He was born in 1225 in the town of Aquino. His father was Count Landulph of Aquino, his mother Countess Theodora of Teano; he was related to the kings of Aragon, Castile, and France, as well as to Emperors Henry VI and Frederick II. A biography written a generation after he died claims that a holy hermit predicted to a pregnant Theodora that her child would become unequalled in learning and sanctity.
His education began at the typical age of five, with the Benedictines of Monte Cassino (his father's brother Sinibald was the abbot there from 1227-1236). Some time between 1236 and 1239 he was sent to a university at Naples where he would have first learned about Aristotle, Averroes, and Maimonides. Here he also came into contact with a Dominican preacher. The Dominicans had been founded 30 years earlier and were actively recruiting.
When he was 19 years old, Thomas announced that he wished to join the Dominicans, which displeased his "Benedictine-oriented" family. It displeased them so much that, while Thomas was traveling to Rome on his way to Paris to get away from the family's influence, his brothers (at his mother's request) kidnapped him. He was forced to stay in his parents' castle for almost a year, spending the time tutoring his sisters.
Attempts to dissuade him from the Dominicans became more desperate. His brothers sent a prostitute to seduce him. He fought her off with a burning log, then fell into a mystical trance and had a vision of two angels granting him perfect chastity. (They also gave him a "girdle of chastity" that now resides in Turin.) His mother, seeing that he would not change his mind, and not wanting to endure the embarrassment of allowing her son to join the Dominicans, she arranged for him to escape his home in 1244. He went to the University of Paris where he probably studied under Albertus Magnus. Because Thomas was quiet, his fellow students ridiculed him, but Albertus is supposed to have told them "You call him the dumb ox, but in his teaching he will one day produce such a bellowing that it will be heard throughout the world."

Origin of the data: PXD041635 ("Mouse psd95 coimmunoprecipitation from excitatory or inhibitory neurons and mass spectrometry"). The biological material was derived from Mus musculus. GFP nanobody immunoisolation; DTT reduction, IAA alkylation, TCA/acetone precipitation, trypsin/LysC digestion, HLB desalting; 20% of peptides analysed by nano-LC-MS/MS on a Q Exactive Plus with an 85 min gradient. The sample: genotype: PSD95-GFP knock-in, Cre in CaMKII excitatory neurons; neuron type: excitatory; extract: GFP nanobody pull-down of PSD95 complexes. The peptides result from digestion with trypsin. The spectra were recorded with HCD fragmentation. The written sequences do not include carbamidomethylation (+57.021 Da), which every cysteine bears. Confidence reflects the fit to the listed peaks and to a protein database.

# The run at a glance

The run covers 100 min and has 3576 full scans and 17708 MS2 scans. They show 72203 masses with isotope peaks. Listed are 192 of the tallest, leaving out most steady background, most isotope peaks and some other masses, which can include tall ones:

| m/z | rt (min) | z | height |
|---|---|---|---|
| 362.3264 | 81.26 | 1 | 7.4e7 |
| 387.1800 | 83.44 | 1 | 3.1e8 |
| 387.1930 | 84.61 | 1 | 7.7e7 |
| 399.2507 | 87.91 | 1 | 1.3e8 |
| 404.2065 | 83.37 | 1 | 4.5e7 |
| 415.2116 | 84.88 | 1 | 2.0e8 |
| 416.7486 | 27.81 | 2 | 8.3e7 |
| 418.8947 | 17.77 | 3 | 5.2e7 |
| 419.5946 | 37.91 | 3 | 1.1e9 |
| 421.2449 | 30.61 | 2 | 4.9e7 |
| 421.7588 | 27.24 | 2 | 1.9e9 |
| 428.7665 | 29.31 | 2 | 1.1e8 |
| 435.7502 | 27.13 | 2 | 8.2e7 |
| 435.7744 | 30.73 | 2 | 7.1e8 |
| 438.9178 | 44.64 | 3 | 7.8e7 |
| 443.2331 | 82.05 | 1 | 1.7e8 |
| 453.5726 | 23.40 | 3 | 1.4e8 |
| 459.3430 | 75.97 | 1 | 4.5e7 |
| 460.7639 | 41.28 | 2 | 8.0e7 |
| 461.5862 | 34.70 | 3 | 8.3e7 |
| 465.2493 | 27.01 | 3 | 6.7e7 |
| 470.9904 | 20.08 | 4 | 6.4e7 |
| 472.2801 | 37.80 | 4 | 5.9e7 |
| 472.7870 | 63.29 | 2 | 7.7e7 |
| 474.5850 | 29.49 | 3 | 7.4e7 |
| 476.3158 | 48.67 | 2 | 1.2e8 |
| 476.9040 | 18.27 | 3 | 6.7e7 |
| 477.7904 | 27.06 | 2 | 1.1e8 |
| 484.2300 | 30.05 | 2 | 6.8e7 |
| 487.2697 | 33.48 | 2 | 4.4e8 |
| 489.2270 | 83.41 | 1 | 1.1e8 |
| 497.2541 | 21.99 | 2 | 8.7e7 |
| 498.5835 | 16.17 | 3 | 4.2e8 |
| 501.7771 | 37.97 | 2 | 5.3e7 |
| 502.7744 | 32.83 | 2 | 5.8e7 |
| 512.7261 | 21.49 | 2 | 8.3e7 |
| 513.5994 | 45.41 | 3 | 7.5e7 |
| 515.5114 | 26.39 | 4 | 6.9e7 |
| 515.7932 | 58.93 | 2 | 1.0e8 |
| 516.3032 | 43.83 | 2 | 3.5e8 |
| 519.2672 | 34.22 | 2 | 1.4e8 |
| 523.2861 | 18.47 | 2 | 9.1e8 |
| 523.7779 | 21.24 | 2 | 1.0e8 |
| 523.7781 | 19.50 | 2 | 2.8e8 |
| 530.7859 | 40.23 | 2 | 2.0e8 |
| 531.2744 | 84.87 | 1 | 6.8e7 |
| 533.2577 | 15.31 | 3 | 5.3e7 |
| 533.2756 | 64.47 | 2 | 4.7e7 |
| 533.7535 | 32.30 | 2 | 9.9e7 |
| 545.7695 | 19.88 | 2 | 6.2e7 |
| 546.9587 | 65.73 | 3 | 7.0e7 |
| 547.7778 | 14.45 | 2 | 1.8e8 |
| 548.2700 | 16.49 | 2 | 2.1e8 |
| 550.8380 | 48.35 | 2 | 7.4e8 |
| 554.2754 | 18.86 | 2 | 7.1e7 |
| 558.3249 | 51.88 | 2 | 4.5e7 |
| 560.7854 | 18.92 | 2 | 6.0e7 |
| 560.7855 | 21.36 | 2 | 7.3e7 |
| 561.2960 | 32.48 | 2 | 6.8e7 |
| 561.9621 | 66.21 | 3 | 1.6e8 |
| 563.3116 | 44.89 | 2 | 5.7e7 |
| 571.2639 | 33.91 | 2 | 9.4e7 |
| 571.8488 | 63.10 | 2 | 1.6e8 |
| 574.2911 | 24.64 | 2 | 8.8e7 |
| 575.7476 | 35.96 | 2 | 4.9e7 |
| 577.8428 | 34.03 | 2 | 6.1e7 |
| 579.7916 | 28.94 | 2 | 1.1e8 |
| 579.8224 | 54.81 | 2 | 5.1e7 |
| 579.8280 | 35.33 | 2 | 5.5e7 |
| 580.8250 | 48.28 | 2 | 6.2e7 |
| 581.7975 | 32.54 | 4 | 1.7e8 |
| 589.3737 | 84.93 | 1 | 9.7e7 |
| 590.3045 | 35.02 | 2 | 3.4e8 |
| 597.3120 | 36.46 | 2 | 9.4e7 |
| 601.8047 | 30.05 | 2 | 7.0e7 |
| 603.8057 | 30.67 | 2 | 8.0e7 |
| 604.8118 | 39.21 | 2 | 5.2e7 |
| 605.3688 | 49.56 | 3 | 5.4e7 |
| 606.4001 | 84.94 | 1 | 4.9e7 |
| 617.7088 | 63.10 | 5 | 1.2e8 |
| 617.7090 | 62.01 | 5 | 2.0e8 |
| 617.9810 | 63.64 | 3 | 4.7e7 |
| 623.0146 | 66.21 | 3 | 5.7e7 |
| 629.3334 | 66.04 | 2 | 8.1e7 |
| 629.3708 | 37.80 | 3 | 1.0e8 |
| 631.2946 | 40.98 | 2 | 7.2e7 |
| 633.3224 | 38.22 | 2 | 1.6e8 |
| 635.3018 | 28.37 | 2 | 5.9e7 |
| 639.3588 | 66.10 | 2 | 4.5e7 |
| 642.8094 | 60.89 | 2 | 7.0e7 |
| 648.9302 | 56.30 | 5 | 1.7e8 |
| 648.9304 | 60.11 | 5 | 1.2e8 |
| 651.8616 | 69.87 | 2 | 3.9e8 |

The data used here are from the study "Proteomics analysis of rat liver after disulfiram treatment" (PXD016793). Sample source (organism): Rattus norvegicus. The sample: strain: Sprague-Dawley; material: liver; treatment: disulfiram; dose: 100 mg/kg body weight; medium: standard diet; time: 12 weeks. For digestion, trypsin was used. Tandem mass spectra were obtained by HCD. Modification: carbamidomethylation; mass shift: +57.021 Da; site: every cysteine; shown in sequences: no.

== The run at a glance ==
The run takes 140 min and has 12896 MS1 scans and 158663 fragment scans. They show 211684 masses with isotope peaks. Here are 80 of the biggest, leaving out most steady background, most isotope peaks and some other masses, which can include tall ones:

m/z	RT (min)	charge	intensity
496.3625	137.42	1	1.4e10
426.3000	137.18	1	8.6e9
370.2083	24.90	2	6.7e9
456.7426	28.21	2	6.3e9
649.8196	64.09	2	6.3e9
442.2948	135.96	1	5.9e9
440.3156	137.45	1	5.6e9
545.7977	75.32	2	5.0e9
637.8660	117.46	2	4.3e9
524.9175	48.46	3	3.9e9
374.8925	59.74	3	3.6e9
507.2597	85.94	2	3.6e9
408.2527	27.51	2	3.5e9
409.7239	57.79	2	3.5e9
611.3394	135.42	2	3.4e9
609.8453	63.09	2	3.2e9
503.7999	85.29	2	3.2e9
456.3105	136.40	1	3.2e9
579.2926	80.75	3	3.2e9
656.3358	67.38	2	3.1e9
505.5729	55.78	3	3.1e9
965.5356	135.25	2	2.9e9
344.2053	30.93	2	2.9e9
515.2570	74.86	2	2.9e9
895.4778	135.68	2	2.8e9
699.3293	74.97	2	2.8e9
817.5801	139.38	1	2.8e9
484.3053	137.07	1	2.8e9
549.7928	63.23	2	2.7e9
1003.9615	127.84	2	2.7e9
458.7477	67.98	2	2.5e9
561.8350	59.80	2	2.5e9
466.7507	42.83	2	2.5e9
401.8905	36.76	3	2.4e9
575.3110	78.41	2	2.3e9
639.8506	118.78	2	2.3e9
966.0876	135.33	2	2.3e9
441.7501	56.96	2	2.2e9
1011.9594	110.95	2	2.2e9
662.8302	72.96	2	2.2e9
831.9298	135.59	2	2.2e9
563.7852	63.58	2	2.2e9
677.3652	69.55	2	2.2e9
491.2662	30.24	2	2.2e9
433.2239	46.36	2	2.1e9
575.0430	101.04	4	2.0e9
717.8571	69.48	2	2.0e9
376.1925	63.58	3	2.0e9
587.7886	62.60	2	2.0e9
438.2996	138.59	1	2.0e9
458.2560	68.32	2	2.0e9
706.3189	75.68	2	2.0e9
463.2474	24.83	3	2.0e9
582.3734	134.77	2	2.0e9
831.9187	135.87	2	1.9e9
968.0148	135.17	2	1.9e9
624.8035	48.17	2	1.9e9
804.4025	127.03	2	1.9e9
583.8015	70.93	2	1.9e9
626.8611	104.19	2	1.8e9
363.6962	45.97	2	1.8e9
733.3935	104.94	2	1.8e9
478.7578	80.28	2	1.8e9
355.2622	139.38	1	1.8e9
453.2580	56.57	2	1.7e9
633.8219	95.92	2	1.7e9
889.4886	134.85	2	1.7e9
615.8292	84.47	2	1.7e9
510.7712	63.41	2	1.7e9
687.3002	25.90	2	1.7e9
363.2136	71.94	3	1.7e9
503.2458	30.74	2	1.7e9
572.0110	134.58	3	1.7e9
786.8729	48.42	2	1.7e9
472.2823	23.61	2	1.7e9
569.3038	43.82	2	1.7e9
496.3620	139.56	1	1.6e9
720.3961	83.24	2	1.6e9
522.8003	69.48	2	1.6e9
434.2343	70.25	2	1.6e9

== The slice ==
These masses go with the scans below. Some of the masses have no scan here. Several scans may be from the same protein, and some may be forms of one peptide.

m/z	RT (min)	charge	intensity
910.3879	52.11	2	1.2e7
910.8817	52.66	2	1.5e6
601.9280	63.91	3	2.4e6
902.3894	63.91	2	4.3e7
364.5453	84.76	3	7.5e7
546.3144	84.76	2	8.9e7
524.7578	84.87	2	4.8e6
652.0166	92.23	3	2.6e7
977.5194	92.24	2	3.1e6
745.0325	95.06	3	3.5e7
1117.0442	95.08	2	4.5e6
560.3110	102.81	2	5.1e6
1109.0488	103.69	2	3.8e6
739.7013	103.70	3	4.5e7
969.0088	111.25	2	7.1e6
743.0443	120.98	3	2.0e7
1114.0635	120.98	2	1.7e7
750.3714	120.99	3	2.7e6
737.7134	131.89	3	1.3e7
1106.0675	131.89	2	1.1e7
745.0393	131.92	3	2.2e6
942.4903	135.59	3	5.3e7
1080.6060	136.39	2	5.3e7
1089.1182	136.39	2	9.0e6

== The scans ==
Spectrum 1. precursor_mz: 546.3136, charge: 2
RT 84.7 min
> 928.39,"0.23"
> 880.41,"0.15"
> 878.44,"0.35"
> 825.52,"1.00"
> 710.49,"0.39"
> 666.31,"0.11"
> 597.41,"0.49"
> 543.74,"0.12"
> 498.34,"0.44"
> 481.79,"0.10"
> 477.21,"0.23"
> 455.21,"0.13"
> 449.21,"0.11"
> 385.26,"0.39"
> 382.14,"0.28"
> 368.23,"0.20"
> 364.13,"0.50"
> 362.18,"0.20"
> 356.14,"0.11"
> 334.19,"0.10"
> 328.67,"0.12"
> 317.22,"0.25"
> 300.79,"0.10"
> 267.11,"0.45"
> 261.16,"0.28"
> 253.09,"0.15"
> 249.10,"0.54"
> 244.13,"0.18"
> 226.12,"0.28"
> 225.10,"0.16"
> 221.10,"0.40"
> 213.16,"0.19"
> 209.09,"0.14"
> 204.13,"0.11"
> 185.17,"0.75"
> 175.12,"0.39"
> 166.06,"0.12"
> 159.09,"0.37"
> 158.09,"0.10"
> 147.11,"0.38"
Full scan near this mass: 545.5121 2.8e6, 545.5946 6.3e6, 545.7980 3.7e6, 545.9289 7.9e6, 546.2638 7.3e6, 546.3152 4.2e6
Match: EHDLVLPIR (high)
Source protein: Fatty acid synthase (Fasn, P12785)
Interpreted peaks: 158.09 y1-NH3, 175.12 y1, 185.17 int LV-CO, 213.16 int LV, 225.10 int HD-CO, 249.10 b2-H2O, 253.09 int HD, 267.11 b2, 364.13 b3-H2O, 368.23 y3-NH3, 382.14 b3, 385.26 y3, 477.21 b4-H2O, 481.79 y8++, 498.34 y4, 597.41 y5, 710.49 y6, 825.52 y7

In 1256 he was appointed regent master in theology at Paris and began writing the first of his many theological works, Contra impugnantes Dei cultum et religionem ("Against Those Who Assail the Worship of God and Religion"), defending the mendicant orders.
His reputation as a theologian and teacher/preacher grew so much that he was granted the Archbishopric of Naples in 1265 by Pope Clement IV, but he turned it down. In the yard that followed he would have the time to write one of his greatest works, the Summa Theologica.
And this is where we come back to the comparison with Maimonides: despite the groundbreaking nature of his writing, which became foundational for much of what followed, he was not without his detractors. Some of his conclusions clashed with accepted thought from previous religious writers. To be able to discuss that, we should look at two other philosophers: Aristotle and Averroes. Stay tuned.